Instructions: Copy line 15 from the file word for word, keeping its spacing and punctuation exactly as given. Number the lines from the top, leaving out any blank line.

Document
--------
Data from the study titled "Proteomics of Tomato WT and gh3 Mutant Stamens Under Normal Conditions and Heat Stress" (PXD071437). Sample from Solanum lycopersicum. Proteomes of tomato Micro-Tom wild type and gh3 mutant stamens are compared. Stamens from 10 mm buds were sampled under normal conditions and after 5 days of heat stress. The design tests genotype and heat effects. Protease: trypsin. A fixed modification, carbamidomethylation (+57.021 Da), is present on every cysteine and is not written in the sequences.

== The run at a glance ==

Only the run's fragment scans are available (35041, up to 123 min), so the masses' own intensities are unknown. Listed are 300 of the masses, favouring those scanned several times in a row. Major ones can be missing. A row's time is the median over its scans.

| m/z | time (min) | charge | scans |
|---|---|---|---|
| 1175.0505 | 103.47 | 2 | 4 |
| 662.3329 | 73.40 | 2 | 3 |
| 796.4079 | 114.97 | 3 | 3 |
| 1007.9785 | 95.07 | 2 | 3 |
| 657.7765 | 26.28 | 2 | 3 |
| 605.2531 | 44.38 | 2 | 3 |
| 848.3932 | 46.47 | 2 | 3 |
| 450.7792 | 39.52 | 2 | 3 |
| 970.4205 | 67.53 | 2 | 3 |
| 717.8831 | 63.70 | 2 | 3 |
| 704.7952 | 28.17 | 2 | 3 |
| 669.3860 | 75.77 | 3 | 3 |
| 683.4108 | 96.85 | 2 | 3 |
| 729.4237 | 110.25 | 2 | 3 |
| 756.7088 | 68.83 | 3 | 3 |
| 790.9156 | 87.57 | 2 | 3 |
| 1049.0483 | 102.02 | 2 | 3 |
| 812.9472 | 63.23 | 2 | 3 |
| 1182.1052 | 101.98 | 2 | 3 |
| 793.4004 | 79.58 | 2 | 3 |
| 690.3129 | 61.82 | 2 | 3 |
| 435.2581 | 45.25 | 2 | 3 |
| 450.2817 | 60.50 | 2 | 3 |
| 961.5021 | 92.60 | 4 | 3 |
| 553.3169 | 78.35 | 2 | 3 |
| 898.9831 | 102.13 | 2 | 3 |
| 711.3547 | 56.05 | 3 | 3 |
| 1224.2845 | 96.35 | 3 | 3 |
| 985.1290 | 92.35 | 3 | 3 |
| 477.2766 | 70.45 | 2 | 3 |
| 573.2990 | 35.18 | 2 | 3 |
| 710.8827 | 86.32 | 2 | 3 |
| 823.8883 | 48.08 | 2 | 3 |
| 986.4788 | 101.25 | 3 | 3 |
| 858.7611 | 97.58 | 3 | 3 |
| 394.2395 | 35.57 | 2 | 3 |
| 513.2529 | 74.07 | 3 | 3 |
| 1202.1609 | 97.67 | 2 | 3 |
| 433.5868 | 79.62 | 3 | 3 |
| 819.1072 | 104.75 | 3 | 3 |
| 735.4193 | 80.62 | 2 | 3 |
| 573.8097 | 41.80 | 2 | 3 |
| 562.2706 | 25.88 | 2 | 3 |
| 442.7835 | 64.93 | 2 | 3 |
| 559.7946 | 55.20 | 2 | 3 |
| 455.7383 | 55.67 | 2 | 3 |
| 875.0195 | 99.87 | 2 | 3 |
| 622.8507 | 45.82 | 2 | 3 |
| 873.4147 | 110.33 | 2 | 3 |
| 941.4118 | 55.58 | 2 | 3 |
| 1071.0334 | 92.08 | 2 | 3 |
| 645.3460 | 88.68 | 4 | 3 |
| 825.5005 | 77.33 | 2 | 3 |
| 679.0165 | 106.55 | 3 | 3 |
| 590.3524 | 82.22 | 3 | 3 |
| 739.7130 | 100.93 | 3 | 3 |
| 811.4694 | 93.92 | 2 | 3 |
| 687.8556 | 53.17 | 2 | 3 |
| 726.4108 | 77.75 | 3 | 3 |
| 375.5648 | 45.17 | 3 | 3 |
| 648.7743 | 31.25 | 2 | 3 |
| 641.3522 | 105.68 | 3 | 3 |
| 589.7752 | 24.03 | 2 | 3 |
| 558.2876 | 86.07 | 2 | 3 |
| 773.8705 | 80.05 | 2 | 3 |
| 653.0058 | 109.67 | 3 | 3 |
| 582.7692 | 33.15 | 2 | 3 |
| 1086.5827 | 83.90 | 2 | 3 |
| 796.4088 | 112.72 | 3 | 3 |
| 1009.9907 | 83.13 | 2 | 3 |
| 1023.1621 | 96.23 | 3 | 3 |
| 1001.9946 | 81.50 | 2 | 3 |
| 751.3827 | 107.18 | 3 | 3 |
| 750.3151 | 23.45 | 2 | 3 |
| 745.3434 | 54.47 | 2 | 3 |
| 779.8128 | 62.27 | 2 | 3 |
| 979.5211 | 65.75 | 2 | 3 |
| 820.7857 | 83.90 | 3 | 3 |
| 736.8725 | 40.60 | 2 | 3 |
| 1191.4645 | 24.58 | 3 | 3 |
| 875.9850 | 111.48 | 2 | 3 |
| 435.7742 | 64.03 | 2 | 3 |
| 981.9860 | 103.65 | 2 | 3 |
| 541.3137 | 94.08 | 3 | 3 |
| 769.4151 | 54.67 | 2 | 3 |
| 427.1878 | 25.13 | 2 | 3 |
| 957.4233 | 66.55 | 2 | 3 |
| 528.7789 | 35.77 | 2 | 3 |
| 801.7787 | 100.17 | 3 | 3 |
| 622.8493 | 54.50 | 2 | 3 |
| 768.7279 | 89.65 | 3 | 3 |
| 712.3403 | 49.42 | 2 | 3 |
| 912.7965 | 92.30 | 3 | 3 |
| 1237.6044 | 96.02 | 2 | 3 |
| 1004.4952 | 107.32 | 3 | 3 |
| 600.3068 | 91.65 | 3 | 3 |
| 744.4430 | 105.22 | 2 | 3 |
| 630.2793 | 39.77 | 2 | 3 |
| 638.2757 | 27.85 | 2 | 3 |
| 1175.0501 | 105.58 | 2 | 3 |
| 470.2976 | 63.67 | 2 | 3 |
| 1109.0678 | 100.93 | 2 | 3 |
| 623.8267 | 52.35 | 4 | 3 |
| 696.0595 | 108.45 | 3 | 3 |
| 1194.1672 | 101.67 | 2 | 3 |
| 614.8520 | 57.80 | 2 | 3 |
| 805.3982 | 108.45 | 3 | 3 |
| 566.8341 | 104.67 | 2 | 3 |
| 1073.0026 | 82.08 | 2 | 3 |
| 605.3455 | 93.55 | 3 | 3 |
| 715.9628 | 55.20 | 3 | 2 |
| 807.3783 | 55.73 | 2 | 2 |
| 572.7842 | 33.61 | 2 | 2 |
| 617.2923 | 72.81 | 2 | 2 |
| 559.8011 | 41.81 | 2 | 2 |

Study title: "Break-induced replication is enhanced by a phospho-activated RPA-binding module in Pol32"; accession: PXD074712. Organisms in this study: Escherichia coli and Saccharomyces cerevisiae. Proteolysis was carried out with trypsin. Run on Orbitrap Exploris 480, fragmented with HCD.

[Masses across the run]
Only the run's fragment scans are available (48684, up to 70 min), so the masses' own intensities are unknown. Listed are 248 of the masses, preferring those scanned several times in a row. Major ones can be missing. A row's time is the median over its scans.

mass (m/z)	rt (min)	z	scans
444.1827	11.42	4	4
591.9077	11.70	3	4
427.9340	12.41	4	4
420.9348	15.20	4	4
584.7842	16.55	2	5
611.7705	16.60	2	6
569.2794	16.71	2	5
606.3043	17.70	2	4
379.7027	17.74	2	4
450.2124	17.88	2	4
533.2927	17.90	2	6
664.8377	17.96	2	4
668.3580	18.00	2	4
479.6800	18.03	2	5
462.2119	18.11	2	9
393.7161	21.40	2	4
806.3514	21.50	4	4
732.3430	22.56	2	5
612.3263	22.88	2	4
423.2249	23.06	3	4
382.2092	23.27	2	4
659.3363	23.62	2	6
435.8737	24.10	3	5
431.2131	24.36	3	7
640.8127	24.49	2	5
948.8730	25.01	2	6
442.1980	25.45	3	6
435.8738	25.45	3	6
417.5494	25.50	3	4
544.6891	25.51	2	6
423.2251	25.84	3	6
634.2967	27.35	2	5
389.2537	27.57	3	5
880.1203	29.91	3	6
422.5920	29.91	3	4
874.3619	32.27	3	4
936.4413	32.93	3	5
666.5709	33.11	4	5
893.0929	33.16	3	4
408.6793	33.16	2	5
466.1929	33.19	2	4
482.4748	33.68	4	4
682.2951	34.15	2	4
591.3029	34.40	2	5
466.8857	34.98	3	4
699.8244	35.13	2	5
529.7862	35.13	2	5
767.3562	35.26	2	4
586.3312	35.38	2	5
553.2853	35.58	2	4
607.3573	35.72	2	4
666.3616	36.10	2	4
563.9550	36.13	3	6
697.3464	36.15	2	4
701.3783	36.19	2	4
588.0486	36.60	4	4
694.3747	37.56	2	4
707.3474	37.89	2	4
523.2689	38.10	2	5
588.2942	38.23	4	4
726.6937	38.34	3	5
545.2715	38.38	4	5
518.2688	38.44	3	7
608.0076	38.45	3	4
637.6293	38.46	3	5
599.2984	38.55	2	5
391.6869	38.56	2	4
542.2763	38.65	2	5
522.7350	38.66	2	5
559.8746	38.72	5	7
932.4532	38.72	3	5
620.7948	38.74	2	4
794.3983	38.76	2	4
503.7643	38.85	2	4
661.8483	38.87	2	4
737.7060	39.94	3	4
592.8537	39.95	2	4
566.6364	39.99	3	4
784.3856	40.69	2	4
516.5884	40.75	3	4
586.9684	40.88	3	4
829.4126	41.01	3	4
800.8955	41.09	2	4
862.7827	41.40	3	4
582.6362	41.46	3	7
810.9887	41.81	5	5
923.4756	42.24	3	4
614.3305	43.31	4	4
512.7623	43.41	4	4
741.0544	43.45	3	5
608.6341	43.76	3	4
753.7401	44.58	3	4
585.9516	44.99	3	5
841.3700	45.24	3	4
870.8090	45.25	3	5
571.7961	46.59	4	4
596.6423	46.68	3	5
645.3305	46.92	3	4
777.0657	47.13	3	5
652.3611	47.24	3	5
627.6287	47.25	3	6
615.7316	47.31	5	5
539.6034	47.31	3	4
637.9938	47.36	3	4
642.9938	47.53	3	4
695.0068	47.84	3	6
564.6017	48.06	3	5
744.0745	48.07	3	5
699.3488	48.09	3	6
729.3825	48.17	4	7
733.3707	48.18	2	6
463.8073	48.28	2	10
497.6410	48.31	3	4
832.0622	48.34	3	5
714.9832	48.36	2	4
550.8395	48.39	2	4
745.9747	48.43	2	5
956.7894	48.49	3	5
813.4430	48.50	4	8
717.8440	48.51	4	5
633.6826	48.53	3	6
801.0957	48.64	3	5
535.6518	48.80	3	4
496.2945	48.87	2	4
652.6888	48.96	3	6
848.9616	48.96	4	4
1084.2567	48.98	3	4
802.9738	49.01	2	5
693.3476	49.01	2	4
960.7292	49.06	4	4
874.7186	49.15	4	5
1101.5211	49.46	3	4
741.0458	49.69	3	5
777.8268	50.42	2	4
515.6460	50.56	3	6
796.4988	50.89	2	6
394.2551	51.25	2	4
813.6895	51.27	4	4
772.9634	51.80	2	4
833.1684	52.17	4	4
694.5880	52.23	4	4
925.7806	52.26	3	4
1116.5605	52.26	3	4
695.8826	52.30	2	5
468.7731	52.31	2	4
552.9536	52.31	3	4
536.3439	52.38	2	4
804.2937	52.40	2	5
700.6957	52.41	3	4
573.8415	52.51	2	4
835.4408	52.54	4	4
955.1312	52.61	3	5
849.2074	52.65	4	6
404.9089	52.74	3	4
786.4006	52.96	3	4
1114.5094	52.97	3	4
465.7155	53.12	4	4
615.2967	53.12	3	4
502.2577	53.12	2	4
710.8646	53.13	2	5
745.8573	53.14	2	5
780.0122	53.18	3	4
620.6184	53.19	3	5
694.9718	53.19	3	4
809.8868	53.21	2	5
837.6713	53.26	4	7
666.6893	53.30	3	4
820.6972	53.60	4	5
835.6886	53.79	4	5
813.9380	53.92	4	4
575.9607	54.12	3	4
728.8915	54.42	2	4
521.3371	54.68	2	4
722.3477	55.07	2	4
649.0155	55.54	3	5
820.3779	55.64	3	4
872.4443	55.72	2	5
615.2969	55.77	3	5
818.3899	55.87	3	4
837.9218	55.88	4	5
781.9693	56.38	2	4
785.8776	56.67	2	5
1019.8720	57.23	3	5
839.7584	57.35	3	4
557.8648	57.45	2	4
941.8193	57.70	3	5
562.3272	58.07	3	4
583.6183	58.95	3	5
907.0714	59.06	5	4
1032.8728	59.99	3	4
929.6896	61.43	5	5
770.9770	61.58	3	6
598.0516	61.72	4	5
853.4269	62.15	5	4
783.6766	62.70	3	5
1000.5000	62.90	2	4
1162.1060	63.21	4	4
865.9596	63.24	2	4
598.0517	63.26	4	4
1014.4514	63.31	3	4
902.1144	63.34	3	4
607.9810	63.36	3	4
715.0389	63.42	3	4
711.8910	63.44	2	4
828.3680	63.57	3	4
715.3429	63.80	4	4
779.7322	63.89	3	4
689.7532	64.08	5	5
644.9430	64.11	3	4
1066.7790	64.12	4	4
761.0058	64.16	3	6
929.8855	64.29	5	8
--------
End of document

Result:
| 717.8831 | 63.70 | 2 | 3 |